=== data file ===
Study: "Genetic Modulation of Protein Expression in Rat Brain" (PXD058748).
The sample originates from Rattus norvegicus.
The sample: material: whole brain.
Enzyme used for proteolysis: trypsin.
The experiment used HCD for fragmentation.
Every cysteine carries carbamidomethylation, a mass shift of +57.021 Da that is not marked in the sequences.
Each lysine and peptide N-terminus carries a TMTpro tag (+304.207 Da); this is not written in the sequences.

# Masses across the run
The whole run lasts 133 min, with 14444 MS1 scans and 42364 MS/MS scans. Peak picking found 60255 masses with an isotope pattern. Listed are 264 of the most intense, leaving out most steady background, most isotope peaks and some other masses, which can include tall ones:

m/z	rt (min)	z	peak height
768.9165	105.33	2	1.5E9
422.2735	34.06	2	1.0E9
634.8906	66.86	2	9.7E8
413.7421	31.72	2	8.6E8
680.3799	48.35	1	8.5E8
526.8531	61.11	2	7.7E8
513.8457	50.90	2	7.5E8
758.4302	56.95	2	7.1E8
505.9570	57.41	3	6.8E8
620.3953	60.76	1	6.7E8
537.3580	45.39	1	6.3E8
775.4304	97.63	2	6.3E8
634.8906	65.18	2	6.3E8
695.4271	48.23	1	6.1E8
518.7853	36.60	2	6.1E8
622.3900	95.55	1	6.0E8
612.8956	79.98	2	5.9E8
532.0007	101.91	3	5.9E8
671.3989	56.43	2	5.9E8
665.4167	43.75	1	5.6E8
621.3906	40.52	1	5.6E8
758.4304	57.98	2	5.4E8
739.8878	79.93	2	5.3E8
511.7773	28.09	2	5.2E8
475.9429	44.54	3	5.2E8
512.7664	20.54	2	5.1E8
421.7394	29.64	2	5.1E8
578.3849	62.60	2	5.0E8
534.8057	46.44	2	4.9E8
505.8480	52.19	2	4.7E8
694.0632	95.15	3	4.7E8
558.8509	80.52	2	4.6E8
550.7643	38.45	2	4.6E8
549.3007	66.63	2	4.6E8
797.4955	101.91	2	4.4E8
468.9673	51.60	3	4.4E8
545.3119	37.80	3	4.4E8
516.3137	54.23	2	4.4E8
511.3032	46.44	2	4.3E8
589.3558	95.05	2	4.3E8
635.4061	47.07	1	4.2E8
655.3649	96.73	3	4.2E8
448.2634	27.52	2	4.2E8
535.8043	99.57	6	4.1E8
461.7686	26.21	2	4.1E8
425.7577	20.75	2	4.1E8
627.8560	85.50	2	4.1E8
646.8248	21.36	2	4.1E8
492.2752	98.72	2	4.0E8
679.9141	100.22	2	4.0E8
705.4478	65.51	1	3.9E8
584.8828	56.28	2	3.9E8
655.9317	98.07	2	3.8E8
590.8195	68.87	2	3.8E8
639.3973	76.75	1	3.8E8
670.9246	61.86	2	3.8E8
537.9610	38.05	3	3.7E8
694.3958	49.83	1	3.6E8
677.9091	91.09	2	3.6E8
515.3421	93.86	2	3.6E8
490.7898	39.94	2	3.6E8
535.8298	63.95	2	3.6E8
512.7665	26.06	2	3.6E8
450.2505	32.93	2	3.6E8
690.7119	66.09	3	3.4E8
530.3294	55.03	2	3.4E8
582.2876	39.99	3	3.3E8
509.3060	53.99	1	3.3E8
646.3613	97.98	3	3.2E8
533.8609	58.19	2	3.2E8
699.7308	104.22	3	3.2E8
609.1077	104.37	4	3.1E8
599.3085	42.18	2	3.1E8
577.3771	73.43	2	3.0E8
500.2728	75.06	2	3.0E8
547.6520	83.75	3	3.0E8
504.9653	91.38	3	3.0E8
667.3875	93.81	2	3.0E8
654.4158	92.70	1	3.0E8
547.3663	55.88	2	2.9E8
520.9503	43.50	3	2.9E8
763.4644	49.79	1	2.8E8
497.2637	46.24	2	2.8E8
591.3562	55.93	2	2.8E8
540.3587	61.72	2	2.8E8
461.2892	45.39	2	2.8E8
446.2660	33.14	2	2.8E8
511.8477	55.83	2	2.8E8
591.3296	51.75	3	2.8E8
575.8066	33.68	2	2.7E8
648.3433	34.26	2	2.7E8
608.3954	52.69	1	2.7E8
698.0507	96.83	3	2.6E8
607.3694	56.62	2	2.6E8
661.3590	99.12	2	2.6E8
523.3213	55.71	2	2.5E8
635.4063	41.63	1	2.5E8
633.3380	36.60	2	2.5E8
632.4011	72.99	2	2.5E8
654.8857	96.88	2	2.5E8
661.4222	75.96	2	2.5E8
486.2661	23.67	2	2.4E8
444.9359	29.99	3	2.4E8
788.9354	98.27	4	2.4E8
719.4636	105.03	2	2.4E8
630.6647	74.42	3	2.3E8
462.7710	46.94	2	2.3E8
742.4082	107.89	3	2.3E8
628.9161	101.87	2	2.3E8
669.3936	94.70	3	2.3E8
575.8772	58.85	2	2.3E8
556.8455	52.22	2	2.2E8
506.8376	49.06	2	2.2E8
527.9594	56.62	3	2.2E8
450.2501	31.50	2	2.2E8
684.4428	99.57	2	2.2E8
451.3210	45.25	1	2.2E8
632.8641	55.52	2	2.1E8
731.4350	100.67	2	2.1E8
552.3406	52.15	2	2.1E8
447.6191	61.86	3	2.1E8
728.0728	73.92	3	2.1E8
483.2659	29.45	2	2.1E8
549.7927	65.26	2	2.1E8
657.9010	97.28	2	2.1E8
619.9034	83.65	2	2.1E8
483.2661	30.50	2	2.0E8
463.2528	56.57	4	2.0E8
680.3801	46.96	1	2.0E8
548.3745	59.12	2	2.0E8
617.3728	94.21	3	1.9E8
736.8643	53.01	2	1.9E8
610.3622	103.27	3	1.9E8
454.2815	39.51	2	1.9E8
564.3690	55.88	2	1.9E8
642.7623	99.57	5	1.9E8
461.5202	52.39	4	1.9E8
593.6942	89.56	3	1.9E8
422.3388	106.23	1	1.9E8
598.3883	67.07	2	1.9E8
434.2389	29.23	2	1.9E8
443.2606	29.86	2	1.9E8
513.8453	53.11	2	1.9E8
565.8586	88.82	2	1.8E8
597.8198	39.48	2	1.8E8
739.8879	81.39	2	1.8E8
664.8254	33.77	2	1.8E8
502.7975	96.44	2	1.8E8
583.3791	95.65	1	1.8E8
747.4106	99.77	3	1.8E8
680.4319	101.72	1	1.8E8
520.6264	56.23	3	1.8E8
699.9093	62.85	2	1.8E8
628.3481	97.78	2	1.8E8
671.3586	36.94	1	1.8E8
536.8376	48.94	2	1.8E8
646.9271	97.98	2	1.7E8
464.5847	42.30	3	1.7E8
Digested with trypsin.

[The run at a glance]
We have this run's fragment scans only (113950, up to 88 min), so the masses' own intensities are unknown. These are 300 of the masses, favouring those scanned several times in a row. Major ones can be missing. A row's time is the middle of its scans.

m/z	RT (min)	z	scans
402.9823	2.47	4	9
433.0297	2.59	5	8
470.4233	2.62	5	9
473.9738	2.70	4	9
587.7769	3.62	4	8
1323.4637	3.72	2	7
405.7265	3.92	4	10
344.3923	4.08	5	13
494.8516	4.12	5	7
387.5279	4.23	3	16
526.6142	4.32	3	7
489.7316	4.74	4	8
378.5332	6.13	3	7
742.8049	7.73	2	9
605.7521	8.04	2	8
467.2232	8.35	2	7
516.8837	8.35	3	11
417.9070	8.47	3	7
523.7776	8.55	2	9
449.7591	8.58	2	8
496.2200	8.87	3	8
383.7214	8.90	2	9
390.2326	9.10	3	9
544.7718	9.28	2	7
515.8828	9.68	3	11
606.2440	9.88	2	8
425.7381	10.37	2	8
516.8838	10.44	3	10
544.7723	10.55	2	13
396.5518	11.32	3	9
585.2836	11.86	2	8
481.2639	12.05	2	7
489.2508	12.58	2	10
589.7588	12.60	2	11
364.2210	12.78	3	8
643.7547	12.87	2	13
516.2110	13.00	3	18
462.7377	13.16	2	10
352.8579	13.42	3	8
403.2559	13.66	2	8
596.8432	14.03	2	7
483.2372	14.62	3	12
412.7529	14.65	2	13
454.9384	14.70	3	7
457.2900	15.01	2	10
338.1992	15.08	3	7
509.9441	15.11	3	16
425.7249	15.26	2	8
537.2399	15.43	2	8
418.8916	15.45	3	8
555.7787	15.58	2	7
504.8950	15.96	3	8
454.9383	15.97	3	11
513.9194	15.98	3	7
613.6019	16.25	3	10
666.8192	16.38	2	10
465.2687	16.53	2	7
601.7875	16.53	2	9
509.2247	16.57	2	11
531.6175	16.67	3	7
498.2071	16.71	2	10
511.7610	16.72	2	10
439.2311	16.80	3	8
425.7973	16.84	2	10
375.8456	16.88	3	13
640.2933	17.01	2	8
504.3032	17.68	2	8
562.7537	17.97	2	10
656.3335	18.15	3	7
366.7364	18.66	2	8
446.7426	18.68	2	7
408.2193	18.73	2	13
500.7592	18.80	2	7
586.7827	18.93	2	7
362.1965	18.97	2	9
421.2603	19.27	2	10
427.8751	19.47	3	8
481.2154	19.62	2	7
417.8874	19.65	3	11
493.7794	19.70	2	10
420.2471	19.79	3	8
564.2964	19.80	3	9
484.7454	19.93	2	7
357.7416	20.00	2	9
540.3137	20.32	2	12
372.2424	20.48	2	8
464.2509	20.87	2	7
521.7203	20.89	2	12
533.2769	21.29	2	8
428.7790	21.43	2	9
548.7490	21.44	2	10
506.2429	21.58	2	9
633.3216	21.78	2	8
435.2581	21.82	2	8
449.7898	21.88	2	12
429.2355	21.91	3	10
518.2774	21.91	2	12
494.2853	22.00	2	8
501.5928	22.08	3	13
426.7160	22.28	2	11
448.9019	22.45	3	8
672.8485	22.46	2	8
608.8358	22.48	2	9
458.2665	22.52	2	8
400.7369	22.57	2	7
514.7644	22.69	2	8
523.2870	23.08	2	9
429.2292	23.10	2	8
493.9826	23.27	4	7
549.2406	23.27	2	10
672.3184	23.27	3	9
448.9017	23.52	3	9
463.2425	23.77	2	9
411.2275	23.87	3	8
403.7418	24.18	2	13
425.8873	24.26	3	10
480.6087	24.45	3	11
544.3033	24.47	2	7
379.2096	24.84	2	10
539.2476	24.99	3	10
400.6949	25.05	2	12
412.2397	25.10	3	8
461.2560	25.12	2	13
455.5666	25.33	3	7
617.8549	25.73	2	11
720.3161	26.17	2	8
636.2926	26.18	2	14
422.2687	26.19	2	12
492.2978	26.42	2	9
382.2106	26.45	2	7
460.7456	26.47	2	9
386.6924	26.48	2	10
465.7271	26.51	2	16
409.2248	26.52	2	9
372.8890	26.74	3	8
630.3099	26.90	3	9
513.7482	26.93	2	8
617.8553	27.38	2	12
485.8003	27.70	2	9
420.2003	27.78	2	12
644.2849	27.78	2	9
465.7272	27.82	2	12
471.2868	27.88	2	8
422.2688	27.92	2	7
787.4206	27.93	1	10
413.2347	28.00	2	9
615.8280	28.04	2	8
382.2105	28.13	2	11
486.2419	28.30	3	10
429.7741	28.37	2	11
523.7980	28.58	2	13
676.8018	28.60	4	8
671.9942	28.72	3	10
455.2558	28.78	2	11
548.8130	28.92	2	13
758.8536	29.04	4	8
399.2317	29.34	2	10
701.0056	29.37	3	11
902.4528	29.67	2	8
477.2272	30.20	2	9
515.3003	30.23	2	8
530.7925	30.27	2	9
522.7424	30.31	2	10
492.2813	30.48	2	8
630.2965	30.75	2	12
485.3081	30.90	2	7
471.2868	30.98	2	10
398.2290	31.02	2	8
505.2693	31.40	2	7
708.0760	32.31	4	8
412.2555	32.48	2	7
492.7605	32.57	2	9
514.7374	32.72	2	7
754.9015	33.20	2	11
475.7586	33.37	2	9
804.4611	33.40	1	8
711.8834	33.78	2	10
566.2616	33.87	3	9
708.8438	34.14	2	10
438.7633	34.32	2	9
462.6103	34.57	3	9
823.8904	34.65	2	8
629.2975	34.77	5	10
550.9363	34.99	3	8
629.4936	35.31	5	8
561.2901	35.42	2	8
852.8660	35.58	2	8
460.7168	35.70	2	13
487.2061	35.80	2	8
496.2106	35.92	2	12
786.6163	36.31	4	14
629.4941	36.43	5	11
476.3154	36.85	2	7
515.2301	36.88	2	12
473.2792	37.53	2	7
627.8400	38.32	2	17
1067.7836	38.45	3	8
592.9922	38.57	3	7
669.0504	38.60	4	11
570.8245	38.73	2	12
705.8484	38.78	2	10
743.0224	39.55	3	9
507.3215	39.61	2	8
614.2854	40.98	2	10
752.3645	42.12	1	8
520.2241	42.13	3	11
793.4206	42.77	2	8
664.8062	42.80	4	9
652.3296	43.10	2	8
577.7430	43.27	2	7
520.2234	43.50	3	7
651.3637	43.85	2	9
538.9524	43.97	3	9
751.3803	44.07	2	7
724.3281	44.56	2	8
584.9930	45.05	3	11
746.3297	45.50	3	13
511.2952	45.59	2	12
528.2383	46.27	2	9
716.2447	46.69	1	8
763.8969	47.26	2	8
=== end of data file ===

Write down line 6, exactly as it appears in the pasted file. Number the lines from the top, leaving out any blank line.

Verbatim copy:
Every cysteine carries carbamidomethylation, a mass shift of +57.021 Da that is not marked in the sequences.